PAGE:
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June 24, 2022

Is Seaweed the Next Big Alternative to Meat?

From Lauren Oster’s article in Smithsonian Magazine. Umaro also recently received a PETA Vegan Game Changer Award presented by actor James Cromwell, who starred in the hit movie “Babe.”

[…] Umaro Foods—a Berkeley, California-based company that secured a $1 million investment on an episode of ABC’s business reality show Shark Tank that aired this April—debuted its seaweed bacon just last week at three eateries in San FranciscoNashville and New York City. The company’s patent-pending protein is a functional replacement for heme, the red precursor to hemoglobin that enables some plant-based products to “bleed” and mimic meat, with the same color and umami enhancing properties. Cofounders Beth Zotter and Amanda Stiles intend to make a splash with their innovation.

“[We] are firm believers that you can’t guilt people into eating less meat. You have to make something that tastes delicious and that also delivers all the nutritional profile that people expect,” Zotter says. “[Bacon is] a product notorious for being hard to give up for vegetarians. It’s sort of like the gateway drug that makes people revert back to full-on carnivory. So we’re really excited to hopefully provide the product that’s the gateway in the other direction that finally allows people to give up meat.”

Kelp is comparatively low in protein, but Umaro Foods has found another aquatic plant that delivers it in spades. “The seaweeds that we’re using right now are red seaweeds, in particular nori, which is actually up to 40 percent protein—even higher than a soybean,” Zotter explains. Soybeans derive 35 to 38 percent of their calories from protein, per the U.S. Soybean Export Council. “We see a potential for technology and even traditional breeding programs to increase the protein content of seaweeds and make it a really high-quality, large-scale source of protein to basically compete with soy in both cost and scale,” Zotter adds. In their present incarnation, four strips of Umaro’s seaweed bacon featuring its proprietary protein ring in at 240 calories and deliver one gram of protein.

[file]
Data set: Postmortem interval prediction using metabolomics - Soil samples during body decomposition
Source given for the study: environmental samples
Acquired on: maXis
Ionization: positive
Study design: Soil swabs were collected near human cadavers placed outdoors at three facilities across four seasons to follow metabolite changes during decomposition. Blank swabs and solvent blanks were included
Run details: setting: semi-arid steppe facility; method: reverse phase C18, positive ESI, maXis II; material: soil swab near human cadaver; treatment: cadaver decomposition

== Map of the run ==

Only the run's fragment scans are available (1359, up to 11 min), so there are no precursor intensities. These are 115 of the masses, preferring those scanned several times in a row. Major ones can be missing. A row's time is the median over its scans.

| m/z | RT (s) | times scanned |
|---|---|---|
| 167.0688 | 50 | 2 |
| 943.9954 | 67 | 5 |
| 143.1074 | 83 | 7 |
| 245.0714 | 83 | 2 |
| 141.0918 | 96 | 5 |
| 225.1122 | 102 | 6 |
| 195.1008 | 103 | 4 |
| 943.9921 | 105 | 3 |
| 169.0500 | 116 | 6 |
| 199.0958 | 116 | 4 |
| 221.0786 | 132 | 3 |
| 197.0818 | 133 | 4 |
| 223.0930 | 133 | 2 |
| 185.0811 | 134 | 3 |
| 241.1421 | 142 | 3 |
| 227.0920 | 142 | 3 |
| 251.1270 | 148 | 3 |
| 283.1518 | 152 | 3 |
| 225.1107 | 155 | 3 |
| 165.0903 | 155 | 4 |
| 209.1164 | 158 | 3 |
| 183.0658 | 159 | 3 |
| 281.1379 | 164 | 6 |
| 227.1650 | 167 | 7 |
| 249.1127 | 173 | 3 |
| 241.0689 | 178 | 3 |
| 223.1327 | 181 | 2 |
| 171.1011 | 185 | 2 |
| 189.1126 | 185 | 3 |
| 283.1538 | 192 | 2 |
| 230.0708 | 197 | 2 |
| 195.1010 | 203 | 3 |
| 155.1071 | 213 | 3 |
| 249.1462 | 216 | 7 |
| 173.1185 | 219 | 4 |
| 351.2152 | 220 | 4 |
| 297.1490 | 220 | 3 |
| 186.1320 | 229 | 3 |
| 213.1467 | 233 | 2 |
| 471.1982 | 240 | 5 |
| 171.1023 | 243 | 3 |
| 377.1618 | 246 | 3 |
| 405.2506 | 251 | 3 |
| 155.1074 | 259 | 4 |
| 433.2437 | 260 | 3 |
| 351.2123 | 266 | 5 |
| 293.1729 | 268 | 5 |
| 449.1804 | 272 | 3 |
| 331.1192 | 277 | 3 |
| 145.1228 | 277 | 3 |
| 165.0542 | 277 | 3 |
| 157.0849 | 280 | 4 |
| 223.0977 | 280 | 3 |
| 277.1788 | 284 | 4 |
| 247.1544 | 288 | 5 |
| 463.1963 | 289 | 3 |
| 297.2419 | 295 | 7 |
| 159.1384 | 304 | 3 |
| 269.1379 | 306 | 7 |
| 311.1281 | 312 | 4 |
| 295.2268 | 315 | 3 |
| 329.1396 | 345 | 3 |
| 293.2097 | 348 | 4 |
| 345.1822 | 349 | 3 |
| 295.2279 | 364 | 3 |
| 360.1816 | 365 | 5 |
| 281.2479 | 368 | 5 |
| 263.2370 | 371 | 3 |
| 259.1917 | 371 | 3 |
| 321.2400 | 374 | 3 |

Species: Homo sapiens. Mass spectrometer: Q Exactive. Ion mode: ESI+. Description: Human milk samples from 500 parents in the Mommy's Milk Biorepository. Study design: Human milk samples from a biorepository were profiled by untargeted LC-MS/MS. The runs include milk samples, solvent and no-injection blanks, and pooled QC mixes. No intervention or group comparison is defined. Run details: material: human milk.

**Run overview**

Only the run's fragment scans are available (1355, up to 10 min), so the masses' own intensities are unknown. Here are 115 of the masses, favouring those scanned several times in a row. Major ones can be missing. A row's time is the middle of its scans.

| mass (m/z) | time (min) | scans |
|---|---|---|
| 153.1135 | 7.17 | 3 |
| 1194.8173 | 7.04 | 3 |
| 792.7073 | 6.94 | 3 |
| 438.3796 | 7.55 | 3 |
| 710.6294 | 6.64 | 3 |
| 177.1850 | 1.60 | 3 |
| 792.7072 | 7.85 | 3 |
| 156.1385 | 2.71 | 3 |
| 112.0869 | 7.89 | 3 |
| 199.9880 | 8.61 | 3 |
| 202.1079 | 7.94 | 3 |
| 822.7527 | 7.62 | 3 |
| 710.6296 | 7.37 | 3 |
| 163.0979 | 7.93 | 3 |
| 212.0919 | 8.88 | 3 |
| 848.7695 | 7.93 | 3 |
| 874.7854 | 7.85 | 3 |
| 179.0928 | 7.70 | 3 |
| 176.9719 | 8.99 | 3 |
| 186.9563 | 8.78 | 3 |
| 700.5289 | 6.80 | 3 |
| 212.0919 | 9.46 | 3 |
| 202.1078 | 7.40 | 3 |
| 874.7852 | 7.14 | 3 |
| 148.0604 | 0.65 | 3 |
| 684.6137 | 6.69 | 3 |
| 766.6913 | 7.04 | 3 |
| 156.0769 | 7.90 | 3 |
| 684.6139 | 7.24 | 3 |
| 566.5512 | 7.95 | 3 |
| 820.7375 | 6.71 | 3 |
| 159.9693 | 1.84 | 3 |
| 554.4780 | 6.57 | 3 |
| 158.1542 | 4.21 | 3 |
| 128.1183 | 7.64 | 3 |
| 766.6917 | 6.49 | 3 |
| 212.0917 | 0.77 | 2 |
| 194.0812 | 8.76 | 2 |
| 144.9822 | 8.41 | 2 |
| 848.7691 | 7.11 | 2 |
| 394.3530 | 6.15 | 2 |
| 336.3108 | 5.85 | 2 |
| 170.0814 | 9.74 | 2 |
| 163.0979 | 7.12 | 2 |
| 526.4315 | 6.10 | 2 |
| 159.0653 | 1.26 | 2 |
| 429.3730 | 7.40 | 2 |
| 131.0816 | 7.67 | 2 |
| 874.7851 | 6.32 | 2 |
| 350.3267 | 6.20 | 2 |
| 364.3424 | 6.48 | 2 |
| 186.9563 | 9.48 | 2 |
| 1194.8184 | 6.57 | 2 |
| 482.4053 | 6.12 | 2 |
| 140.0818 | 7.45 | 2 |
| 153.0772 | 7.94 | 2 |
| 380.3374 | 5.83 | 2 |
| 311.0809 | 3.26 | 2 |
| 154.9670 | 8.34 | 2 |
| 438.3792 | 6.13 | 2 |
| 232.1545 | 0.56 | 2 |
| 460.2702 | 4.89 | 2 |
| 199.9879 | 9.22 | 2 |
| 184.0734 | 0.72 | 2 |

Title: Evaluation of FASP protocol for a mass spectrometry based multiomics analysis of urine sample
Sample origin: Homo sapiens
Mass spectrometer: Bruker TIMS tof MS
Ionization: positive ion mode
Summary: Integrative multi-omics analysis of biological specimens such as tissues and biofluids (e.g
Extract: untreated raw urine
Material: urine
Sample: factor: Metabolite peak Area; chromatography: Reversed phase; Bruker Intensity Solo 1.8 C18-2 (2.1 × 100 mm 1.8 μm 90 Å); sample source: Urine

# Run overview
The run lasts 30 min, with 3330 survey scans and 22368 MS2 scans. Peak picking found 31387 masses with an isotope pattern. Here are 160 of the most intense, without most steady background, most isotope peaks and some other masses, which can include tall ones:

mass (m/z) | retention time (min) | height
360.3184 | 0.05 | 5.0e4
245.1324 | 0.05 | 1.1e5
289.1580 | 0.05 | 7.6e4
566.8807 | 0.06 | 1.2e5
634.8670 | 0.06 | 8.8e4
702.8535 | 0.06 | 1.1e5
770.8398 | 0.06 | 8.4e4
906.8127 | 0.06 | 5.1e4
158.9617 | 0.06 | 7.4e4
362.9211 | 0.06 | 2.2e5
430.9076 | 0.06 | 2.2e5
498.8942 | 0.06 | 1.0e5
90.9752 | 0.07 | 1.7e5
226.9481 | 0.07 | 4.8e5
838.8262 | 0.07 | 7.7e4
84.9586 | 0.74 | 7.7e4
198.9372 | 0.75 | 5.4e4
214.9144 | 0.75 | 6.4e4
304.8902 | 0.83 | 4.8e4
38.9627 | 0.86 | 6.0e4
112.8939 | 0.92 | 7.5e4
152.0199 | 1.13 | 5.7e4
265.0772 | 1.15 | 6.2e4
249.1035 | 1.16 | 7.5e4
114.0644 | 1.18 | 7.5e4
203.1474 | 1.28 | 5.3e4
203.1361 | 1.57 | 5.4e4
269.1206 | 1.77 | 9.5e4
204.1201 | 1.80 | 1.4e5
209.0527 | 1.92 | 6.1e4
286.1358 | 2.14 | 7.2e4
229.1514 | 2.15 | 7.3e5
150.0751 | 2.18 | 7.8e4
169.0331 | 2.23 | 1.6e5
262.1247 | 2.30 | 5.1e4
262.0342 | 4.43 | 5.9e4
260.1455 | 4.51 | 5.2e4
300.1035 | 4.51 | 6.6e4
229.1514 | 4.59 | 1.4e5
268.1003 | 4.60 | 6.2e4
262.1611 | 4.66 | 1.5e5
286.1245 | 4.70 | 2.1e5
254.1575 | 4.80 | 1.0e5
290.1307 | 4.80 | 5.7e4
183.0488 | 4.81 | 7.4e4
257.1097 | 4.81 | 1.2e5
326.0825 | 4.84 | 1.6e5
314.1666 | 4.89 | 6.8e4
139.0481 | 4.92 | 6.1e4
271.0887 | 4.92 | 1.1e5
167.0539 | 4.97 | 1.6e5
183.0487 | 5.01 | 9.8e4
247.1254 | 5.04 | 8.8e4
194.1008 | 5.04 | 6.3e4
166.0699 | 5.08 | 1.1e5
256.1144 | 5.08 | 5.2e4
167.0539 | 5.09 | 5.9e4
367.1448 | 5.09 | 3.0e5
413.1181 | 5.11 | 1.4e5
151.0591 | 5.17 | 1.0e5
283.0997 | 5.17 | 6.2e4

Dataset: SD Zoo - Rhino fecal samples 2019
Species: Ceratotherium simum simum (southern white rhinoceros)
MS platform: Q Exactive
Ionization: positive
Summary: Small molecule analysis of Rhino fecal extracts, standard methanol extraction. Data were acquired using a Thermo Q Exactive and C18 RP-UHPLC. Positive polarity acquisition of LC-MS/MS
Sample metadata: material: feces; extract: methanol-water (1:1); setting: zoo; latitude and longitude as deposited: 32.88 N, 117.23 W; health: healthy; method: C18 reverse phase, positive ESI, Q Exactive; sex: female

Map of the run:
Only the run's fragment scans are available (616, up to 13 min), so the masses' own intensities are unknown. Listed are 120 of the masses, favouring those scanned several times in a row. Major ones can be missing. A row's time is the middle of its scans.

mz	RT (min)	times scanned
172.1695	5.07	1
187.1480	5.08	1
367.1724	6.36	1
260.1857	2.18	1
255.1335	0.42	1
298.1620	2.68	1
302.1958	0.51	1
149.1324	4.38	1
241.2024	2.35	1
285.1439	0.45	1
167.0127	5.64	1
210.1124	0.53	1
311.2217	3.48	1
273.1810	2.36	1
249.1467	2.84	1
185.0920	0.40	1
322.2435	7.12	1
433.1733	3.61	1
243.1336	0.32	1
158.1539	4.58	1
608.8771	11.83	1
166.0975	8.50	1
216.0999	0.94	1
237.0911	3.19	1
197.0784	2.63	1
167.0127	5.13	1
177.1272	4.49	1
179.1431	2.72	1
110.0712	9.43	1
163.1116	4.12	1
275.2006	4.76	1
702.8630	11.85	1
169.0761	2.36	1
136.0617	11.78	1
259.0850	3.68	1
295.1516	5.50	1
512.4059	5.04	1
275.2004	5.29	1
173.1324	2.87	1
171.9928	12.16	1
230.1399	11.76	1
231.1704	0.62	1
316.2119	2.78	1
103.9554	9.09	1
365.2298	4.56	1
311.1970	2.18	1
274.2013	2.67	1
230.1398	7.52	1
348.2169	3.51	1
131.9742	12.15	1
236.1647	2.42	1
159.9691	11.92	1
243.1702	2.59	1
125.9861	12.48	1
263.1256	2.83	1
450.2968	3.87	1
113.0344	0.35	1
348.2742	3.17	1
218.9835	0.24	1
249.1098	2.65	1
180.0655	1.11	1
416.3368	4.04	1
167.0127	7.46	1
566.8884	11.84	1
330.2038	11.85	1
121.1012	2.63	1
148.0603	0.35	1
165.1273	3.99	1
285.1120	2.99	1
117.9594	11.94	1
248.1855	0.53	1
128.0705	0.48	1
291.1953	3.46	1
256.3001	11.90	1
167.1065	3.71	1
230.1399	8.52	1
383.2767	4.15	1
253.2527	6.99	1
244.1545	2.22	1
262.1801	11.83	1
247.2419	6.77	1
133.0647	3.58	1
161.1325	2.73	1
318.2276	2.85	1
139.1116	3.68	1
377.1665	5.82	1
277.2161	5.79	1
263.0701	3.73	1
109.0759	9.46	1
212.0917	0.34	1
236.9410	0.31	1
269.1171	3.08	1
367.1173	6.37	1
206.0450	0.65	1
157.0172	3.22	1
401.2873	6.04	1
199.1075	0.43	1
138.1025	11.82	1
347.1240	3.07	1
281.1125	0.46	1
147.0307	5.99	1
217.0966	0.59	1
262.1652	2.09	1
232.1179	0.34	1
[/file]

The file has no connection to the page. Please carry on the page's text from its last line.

Zotter and her partners aren’t just looking to seaweed for protein. “[The bacon] employs the protein but it also employs the hydrocolloids, which are the gels that make seaweed bouncy and squishy,” she says. “So we’re using those hydrocolloids to create a really great fat analog. One of the things that makes bacon so delicious is how much fat it contains. We’ve used the seaweed hydrocolloids to effectively—and this is one of our innovations that’s patent pending—to encapsulate plant-based oils like sunflower oil and coconut oil inside of a matrix that essentially replicates the mouthfeel and crispy texture and fat release of animal fat.”

Is it working? At New York City’s Egg Shop, one of the bacon’s three debut restaurants, tasters reported a smoky depth of flavor, springy crispiness, and a strong salty profile that adds dimension to breakfast sandwiches.

The Umaro Foods team hopes to build on the momentum of alternative-protein success stories like Beyond Meat and Impossible Foods to lead meat eaters to even more scalable, sustainable swaps, and they welcome company. “I think there’s room in a growing market for lots of people to compete,” Zotter says. “Competition means that the products are going to get better, and I think that’s good for everybody right now.” […]